During the debate on the $2 trillion coronavirus stimulus bill, one of the most consequential pieces of legislation in contemporary history, Speaker of the House Nancy Pelosi (D-CA) did something appalling.
With the agreement of both Republicans and Democrats in House leadership, the Speaker blocked a recorded vote on the bill. It is an old leadership trick to protect members from controversial votes by not forcing them to take a position.
In retrospect, this is going to be one of the most important votes the sitting members of Congress will ever take, yet they came up with excuses not to have to cast a recorded vote. History seems to be repeating itself. When the House was forced back in 2008 to vote on the Troubled Assets Relief Program (TARP), that vote inspired a rebellion and the creation of Tea Party.
Although the coronavirus economic disruption was caused by government, not bad private-sector mortgage loans, Congress took great liberties to load up this bill with pet projects and inflated appropriations. While every cultural center in America has suffered from the coronavirus economic mess, the Washington, D.C. based Kennedy Center was given a special $25 million bailout, as were the National Endowment for the Arts and other projects that have strong support of congressional insiders.
This is not how Congress is supposed to work. Representatives are actually paid to draft up and vote on legislation without self-dealing. For all the faults of the Senate, they took a recorded vote on the legislation and did their job.
The cancel culture of our day has extended to politics and now targets Rep. Thomas Massie (R-KY) for political cancellation. Politico reports, “Thomas Massie might be the least popular man in Washington. The Kentucky congressman attempted unsuccessfully on Friday to require House members to take a recorded vote in order to pass a $2 trillion coronavirus relief package.” One of the stated objections to a recorded vote is “his efforts nonetheless forced scores of lawmakers to travel to Washington amid a pandemic to stop him.” Notwithstanding the fact that they have to travel to Washington every week when they are in session, for some reason this forced travel was the primary reason used to push back on Massie.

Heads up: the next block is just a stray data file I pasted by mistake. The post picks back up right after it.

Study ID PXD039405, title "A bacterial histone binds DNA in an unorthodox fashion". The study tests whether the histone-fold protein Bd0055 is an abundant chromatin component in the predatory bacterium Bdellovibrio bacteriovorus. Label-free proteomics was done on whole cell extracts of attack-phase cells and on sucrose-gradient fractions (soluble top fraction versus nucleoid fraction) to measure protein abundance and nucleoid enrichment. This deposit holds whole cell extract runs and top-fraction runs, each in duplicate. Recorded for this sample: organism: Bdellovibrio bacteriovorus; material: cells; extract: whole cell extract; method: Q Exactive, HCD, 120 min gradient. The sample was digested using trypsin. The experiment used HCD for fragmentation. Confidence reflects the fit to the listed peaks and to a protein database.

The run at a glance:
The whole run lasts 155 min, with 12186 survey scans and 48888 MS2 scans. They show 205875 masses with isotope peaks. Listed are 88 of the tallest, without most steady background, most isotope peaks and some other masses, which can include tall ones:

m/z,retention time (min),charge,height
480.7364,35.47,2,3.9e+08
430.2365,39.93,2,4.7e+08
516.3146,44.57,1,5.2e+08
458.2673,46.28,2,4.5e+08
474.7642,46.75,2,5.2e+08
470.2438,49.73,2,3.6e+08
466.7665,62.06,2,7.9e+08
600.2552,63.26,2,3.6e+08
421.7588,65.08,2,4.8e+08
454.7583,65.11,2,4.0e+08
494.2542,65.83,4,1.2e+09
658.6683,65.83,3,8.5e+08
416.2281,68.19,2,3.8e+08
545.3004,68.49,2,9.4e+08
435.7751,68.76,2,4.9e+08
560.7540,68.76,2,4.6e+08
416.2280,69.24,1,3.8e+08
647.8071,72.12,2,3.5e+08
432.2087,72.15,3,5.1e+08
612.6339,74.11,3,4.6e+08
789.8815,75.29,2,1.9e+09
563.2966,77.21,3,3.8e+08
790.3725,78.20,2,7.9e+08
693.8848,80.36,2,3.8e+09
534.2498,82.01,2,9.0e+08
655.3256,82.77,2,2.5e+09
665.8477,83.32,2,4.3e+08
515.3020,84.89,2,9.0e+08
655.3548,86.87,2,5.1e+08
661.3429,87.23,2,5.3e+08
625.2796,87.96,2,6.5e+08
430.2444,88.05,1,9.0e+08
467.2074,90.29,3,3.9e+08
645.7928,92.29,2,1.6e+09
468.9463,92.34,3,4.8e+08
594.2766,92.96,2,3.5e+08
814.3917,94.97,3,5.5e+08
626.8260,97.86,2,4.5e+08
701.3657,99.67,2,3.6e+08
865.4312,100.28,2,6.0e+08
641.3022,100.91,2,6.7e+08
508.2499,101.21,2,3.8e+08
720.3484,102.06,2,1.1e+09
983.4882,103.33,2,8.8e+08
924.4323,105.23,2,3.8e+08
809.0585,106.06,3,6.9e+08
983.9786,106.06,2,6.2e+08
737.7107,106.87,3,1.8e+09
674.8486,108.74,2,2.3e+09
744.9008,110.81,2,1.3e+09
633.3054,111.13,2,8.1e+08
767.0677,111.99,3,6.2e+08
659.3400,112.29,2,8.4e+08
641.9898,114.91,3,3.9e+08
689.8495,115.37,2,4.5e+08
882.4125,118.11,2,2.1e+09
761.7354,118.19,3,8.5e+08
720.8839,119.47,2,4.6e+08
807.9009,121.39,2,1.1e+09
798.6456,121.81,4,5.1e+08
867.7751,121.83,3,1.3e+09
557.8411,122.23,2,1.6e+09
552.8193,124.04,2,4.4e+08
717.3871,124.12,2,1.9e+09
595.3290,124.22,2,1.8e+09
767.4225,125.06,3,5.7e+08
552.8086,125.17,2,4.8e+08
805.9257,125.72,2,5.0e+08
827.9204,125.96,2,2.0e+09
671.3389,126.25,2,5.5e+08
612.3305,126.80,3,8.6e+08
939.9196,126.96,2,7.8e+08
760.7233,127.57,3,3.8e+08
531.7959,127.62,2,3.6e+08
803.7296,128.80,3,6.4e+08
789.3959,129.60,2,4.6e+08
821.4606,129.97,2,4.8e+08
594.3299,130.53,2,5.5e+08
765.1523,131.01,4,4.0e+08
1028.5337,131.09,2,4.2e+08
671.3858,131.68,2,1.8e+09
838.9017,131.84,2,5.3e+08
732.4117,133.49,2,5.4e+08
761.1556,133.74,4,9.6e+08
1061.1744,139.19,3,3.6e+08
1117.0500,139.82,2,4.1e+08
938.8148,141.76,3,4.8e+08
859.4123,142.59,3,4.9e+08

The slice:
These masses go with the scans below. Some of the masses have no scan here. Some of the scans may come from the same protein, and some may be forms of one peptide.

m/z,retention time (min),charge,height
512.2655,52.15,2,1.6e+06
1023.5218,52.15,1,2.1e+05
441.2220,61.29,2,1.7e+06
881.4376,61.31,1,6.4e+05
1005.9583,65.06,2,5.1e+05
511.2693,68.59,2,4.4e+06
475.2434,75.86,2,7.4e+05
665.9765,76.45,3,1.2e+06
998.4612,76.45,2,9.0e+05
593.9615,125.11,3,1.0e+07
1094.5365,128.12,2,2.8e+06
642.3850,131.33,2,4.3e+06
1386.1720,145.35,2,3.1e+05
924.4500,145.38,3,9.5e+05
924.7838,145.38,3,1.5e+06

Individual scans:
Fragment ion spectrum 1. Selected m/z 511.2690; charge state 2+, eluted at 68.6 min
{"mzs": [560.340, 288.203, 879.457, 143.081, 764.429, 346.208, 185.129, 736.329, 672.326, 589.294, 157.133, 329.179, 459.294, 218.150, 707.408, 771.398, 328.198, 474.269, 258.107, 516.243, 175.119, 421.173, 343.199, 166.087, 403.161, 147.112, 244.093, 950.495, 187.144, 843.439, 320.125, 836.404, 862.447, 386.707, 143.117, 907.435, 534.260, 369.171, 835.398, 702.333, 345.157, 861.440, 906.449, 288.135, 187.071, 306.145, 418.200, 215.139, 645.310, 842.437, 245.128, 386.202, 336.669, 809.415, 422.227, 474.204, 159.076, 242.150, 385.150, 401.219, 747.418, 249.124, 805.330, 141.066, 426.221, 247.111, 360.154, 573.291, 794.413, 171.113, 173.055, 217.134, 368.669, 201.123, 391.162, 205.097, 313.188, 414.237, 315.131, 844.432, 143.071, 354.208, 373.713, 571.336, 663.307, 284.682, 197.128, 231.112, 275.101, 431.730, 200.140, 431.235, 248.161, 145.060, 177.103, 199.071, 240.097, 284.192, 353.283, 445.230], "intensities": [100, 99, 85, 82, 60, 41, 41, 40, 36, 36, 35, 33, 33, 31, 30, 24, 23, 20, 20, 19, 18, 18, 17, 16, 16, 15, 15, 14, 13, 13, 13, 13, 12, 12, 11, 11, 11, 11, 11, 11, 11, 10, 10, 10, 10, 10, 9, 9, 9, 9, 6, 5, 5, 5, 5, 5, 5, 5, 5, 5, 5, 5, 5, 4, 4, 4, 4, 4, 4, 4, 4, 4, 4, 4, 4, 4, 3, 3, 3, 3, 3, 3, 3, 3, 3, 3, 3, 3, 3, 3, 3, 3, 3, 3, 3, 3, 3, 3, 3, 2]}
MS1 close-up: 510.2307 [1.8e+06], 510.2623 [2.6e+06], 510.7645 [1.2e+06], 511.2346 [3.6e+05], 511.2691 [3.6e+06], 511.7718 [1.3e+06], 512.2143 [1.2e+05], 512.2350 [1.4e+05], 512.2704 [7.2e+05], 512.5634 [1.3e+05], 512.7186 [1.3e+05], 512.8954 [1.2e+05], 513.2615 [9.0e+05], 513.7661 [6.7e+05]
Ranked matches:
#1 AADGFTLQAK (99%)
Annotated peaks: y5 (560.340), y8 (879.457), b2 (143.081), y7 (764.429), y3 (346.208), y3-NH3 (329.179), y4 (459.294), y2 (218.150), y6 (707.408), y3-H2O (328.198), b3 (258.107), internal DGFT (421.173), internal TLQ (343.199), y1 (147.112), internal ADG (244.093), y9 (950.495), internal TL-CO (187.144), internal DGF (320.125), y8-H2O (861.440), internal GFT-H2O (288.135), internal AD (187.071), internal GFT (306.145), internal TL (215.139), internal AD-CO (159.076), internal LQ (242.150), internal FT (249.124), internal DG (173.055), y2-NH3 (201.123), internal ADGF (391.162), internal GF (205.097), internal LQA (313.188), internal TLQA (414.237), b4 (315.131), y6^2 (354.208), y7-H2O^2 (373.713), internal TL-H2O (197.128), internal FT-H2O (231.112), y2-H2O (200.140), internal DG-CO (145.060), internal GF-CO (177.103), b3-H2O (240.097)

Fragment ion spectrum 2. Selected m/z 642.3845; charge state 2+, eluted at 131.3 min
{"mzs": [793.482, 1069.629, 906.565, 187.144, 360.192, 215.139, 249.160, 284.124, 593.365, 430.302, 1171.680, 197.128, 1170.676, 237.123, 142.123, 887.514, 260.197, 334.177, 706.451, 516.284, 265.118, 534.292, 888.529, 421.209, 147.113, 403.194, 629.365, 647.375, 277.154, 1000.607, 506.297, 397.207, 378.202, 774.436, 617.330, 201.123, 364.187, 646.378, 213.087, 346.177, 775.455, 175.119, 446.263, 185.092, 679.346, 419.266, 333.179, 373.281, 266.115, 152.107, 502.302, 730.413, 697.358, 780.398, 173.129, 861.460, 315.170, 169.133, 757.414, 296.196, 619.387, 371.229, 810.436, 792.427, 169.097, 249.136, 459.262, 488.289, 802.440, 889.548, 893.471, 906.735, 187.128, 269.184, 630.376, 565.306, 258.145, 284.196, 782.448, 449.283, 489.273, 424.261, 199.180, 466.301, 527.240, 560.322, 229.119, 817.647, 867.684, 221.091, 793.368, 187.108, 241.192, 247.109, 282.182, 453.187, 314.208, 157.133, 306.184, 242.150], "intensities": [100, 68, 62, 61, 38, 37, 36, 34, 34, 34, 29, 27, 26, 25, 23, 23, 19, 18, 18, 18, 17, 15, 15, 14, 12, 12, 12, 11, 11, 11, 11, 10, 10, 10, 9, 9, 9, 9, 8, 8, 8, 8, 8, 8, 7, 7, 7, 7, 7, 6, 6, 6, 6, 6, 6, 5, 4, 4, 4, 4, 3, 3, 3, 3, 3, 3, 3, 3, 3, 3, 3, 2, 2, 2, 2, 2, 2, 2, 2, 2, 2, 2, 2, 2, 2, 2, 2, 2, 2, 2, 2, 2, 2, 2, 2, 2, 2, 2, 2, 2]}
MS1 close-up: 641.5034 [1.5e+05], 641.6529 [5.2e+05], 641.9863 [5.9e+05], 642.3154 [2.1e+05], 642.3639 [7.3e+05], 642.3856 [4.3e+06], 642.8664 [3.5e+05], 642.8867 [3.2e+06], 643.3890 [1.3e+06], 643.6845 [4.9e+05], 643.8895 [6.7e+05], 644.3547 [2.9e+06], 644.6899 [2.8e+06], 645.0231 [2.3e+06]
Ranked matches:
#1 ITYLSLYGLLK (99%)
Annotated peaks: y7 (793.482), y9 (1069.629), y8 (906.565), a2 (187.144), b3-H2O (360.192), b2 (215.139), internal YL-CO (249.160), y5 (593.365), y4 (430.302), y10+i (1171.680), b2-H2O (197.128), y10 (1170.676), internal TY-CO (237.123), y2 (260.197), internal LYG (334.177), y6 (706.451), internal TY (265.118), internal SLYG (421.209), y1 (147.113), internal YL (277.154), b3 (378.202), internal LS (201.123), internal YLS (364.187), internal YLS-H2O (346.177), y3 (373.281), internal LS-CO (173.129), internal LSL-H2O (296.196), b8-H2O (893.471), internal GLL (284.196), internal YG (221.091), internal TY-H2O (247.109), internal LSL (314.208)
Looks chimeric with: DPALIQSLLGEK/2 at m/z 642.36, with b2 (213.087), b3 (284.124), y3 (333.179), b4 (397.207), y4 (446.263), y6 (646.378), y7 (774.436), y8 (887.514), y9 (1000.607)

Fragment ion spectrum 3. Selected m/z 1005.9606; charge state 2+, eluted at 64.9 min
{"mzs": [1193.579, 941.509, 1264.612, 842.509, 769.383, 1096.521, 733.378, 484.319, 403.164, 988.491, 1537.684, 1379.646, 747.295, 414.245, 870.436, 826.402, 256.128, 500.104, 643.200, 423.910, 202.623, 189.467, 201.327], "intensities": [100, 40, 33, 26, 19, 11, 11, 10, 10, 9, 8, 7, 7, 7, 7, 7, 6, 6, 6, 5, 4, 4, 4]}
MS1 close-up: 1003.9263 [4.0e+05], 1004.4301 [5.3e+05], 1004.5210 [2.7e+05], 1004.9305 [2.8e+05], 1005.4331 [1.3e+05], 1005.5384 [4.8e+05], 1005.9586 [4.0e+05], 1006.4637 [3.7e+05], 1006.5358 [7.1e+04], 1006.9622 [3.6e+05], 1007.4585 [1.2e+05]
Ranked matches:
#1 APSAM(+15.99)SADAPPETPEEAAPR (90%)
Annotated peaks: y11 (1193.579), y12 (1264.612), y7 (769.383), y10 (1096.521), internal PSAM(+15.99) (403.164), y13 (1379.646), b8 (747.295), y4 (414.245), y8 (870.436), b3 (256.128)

Rep. Massie drew the ire of some on the MAGA right like President Donald J. Trump to liberals like former Democratic candidate for President John Kerry. In the end, the leadership of both the Republican and Democratic parties in the House held hands and denied Massie the right to ask Congress to record the vote. They even prevented him from giving a speech opposing the bill as punishment for daring to request the roll call vote. The Speaker opted for a “voice vote.” The voice vote protects double-speaking politicians so they can later roll out their list of complaints about this legislation and claim they held deep reservations when the vote was quickly held.
Former failed Democratic candidate for president, John Kerry, Tweeted that Massie “tested positive for being an asshole” and he’s given new meaning to the term #Masshole.” I grew up in Massachusetts and think that that term better describes the sanctimonious Kerry than Massie. It should raise alarms in the liberty movement when the Kerry-Clinton wing of the party openly supports this piece of legislation.
The size and scope of this relief bill is unprecedented. The bill is being marketed as a $2 trillion relief package, yet, if you add in the new authority for the Federal Reserve to backstop loans, the bill clocks much higher. The $750 billion TARP program caused a rebellion on the right and left creating the Occupy Wall Street and Tea Party movements respectively. This bill may cause an even bigger rebellion if this appropriation leads to a long-term government intervention in the private sector.
Rep. Thomas Massie was a profile in courage for standing up and demanding a roll call vote. Congress could use more members like him who show courage and are willing to stand up for the Constitution – even in the face of opposition coming from prominent members of his own party. Congress should be able to handle dissent and the possibility of a member not voting for a bill, instead of fake outrage and bullying dissenting members into supporting a bill that everybody agrees is loaded with nonsense.